Last week I pledged to (re-)introduce my love of my field and our topic into the room, and this week I spent a fair amount of time attempting to do that. The idea was (and is) to be sufficiently contagious so that my students would be more motivated and therefore better positioned to take on the harder course material.
And it wasn't just me who thought the current topic is difficult. I again used the one-minute paper approach at the end of class Tuesday to get a sense of where they're struggling, and this time I found much more sophisticated questions (which was nice) and much more agreement about what remained confusing. Which is to say, pretty much every main point from Tuesday's session.
Okay, so two things to accomplish this week, then—light a fire under them about philosophy and clarify everything.
This order seemed less tall the more I thought about it. Many students were struggling to understand a philosopher's claim that the very nature of bodily experience (of a tickle or itch, say) defeats Descartes's claim that the mind and body are radically distinguishable. It seems like a straightforward claim, but it's not, particularly considering what it's in response to. Looking back, I see that on the first pass I focused too heavily on explaining the professional backstory—the professionalized conversation between academics—and not enough on the why. For example, I hadn't (publicly) asked why these authors still feel compelled to respond to Descartes some four hundred years later? After all, he's not just dead, but very, very dead. In fact, why think about this stuff at all?
So we went all the way back to the first drawing board, back to the why. My students offered some interesting answers to the fundamental Why's, including the observation that perhaps some writers were professionally invested in being correct, and that's why Descartes must be wrong.*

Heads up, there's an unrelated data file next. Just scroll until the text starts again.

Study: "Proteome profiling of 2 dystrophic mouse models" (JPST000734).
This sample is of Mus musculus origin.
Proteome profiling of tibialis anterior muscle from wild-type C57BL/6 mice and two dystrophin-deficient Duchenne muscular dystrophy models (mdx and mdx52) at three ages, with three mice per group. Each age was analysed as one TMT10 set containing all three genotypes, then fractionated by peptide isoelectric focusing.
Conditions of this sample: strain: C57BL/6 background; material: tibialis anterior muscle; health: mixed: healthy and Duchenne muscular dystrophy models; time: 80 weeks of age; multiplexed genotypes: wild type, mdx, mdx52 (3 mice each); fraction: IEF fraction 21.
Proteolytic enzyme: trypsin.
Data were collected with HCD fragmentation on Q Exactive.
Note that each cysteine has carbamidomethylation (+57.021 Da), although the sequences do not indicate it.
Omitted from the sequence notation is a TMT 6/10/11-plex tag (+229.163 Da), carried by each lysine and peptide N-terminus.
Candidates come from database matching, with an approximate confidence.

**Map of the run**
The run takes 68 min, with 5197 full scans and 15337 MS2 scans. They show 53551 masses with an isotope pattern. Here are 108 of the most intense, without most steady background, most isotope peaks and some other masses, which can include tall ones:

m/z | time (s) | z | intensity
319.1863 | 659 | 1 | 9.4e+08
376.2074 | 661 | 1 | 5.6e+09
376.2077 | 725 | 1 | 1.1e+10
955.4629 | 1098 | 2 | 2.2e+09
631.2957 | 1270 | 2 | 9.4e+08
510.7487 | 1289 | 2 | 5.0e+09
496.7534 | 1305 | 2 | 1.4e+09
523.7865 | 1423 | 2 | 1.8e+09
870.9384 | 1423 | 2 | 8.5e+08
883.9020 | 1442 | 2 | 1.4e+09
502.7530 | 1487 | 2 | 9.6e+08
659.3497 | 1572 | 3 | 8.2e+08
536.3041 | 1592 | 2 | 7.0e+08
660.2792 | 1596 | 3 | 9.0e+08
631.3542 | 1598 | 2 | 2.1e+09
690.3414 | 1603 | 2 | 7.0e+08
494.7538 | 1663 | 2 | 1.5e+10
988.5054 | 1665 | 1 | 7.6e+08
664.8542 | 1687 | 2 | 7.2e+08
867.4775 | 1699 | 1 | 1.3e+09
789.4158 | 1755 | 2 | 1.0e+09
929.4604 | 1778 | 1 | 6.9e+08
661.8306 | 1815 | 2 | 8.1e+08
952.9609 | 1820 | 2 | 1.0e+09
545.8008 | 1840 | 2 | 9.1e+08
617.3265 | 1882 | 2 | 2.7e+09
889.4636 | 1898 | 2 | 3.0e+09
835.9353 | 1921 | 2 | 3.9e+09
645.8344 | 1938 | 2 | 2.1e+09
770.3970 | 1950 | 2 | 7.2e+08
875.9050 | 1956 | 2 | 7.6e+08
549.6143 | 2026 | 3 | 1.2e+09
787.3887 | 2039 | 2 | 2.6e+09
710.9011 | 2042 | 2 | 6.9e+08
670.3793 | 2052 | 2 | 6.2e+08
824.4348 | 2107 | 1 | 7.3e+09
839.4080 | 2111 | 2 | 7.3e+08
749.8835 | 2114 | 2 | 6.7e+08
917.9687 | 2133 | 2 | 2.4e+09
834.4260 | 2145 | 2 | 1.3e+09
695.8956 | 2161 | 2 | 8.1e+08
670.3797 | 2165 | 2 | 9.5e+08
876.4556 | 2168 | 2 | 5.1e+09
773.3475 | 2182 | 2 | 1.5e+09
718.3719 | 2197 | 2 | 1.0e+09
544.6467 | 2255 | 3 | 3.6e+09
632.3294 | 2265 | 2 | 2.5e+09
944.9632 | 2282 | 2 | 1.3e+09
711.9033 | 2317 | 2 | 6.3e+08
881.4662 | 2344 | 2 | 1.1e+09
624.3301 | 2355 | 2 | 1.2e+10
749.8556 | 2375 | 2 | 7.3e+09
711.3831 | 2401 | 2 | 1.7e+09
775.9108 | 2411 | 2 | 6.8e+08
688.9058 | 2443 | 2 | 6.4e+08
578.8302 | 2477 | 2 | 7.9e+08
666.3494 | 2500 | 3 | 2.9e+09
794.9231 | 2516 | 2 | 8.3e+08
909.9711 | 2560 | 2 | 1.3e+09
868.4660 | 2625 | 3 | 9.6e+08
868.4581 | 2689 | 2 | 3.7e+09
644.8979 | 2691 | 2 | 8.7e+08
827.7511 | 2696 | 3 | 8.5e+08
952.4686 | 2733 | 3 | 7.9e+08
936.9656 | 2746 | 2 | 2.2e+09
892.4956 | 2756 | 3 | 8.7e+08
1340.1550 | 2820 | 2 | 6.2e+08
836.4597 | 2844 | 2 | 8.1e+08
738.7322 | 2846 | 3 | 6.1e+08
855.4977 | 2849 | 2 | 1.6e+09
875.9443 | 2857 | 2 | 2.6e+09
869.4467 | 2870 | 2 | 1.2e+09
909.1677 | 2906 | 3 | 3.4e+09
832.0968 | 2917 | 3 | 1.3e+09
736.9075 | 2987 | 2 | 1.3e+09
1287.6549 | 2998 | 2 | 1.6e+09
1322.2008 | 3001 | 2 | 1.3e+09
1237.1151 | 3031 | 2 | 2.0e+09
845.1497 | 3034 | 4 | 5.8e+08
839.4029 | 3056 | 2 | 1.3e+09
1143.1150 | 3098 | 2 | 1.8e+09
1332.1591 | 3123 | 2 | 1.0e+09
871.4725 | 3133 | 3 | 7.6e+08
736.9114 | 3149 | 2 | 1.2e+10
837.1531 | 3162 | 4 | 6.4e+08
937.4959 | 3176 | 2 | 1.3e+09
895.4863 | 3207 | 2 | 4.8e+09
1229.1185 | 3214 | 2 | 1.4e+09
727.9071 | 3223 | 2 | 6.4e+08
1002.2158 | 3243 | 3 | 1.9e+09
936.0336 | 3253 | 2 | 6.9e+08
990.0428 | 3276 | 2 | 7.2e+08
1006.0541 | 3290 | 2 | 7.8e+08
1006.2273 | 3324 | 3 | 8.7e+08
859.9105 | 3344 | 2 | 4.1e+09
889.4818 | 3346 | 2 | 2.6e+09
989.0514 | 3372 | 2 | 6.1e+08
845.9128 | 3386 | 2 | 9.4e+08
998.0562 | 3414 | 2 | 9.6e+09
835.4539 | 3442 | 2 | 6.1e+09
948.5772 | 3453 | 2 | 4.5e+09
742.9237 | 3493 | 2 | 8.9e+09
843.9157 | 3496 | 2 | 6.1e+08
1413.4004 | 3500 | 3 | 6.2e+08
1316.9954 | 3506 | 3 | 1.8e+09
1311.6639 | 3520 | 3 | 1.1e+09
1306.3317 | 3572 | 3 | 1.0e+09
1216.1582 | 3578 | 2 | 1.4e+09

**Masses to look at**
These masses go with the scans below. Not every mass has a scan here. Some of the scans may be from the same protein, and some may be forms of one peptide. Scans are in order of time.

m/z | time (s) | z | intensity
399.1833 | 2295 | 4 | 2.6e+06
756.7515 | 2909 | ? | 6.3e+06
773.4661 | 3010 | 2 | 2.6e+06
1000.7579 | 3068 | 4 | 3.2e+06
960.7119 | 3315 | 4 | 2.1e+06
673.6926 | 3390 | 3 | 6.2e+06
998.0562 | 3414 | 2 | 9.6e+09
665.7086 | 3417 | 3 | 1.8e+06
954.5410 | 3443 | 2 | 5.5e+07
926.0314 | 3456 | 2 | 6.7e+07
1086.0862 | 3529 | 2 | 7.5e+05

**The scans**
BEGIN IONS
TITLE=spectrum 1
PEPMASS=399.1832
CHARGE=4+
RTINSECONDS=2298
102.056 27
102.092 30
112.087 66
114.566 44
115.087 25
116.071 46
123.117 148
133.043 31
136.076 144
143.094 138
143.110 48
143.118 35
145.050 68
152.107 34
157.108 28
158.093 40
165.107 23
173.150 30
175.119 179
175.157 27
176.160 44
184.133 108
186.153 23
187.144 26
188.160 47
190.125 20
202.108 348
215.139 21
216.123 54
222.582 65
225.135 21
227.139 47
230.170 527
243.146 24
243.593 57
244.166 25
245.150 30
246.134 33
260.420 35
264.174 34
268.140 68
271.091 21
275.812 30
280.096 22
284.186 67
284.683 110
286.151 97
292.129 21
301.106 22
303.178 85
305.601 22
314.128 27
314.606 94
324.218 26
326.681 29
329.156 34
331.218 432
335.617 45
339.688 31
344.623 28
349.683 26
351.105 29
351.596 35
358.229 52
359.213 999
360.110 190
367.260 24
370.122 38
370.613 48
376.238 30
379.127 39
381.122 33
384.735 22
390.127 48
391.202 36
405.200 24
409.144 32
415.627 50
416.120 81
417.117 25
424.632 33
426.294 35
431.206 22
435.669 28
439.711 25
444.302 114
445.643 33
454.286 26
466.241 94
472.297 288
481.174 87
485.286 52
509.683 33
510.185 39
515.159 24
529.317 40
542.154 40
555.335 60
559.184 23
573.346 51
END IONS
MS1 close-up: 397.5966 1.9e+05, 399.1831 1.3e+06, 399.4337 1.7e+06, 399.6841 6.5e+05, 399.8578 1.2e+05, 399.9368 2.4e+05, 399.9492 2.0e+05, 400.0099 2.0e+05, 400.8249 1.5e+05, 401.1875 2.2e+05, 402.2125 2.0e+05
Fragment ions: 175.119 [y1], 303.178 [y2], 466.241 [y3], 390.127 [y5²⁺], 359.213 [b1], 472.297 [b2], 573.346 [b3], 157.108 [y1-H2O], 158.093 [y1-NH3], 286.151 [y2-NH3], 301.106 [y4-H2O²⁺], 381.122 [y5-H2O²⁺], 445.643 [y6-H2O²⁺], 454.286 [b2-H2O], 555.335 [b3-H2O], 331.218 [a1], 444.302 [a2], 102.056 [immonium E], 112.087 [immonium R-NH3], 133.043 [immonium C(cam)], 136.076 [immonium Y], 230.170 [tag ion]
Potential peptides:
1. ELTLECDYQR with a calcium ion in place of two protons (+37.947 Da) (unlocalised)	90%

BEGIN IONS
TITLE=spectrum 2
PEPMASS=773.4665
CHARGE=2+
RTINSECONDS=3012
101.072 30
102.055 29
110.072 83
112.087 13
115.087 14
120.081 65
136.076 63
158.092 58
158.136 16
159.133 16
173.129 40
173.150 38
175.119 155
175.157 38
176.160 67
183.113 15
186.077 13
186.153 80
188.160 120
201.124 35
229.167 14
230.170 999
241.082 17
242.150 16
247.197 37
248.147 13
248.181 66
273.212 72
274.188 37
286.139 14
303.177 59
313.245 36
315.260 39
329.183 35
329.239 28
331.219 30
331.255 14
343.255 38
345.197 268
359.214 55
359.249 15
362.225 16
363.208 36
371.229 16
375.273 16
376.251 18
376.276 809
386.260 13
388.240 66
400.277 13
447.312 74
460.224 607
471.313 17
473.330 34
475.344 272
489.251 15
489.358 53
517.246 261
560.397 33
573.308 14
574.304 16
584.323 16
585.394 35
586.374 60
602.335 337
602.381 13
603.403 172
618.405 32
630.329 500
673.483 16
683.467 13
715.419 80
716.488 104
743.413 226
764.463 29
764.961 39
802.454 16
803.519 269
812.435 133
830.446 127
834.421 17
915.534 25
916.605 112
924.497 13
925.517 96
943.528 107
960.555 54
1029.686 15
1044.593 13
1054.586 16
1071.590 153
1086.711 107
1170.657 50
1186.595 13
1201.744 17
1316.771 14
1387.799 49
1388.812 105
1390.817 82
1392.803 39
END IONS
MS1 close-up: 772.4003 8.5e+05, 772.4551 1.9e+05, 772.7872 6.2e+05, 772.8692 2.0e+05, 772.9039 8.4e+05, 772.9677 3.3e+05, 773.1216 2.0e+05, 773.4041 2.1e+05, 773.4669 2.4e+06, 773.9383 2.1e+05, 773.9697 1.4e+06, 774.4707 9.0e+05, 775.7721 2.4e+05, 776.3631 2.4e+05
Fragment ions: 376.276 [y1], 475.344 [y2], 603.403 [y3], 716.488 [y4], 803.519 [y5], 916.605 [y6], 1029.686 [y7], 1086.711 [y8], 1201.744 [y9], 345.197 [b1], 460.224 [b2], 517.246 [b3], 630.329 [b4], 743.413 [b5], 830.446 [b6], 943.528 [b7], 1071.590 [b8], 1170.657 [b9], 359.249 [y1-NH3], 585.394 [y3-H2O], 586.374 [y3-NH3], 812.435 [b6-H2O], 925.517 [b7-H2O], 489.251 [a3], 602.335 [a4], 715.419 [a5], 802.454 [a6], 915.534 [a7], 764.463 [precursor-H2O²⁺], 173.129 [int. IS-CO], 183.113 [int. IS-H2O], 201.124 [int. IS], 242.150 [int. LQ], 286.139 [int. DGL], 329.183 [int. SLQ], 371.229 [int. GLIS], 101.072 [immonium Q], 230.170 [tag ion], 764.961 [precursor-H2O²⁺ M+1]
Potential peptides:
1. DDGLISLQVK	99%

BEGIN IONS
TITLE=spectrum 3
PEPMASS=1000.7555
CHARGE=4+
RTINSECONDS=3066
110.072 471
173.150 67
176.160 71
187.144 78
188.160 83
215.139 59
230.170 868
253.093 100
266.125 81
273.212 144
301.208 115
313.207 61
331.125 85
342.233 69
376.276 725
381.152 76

But the answer I didn't get was the one I emphasized the most—namely, that all this stuff is simply crazy on its face. For philosophers (and bunches of other people, too), very little space lies between puzzlement and wonderment, and it's this combination of admiration and astonishment that can get lost. If you stop to think about it, much of the obvious and the mundane turns out to be anything but. We're the rare kind of creature that has a body and a mind, has thoughts and experiences, can think and talk about things. Why write and think and talk about these facts? Because if you stop and think about them, you have to, and that's what we did (I think) for the beginning of class Thursday—stop and think, recreate getting hit by the wonder before we went back to the puzzle.
We then did go back to the texts, which went a little better, in no small part because I spent some time on my own in front of a blackboard working out how to make a map of the material that they could better navigate by. Their midterm essays are due in roughly two weeks, so I guess we'll see more clearly how we're both doing.
Lastly: Number of students who came to lunch with me this week: 3. It's a start.
*That was the first answer, too, oddly enough, which strikes me as a little cynical coming from a bunch of freshmen. But anyway.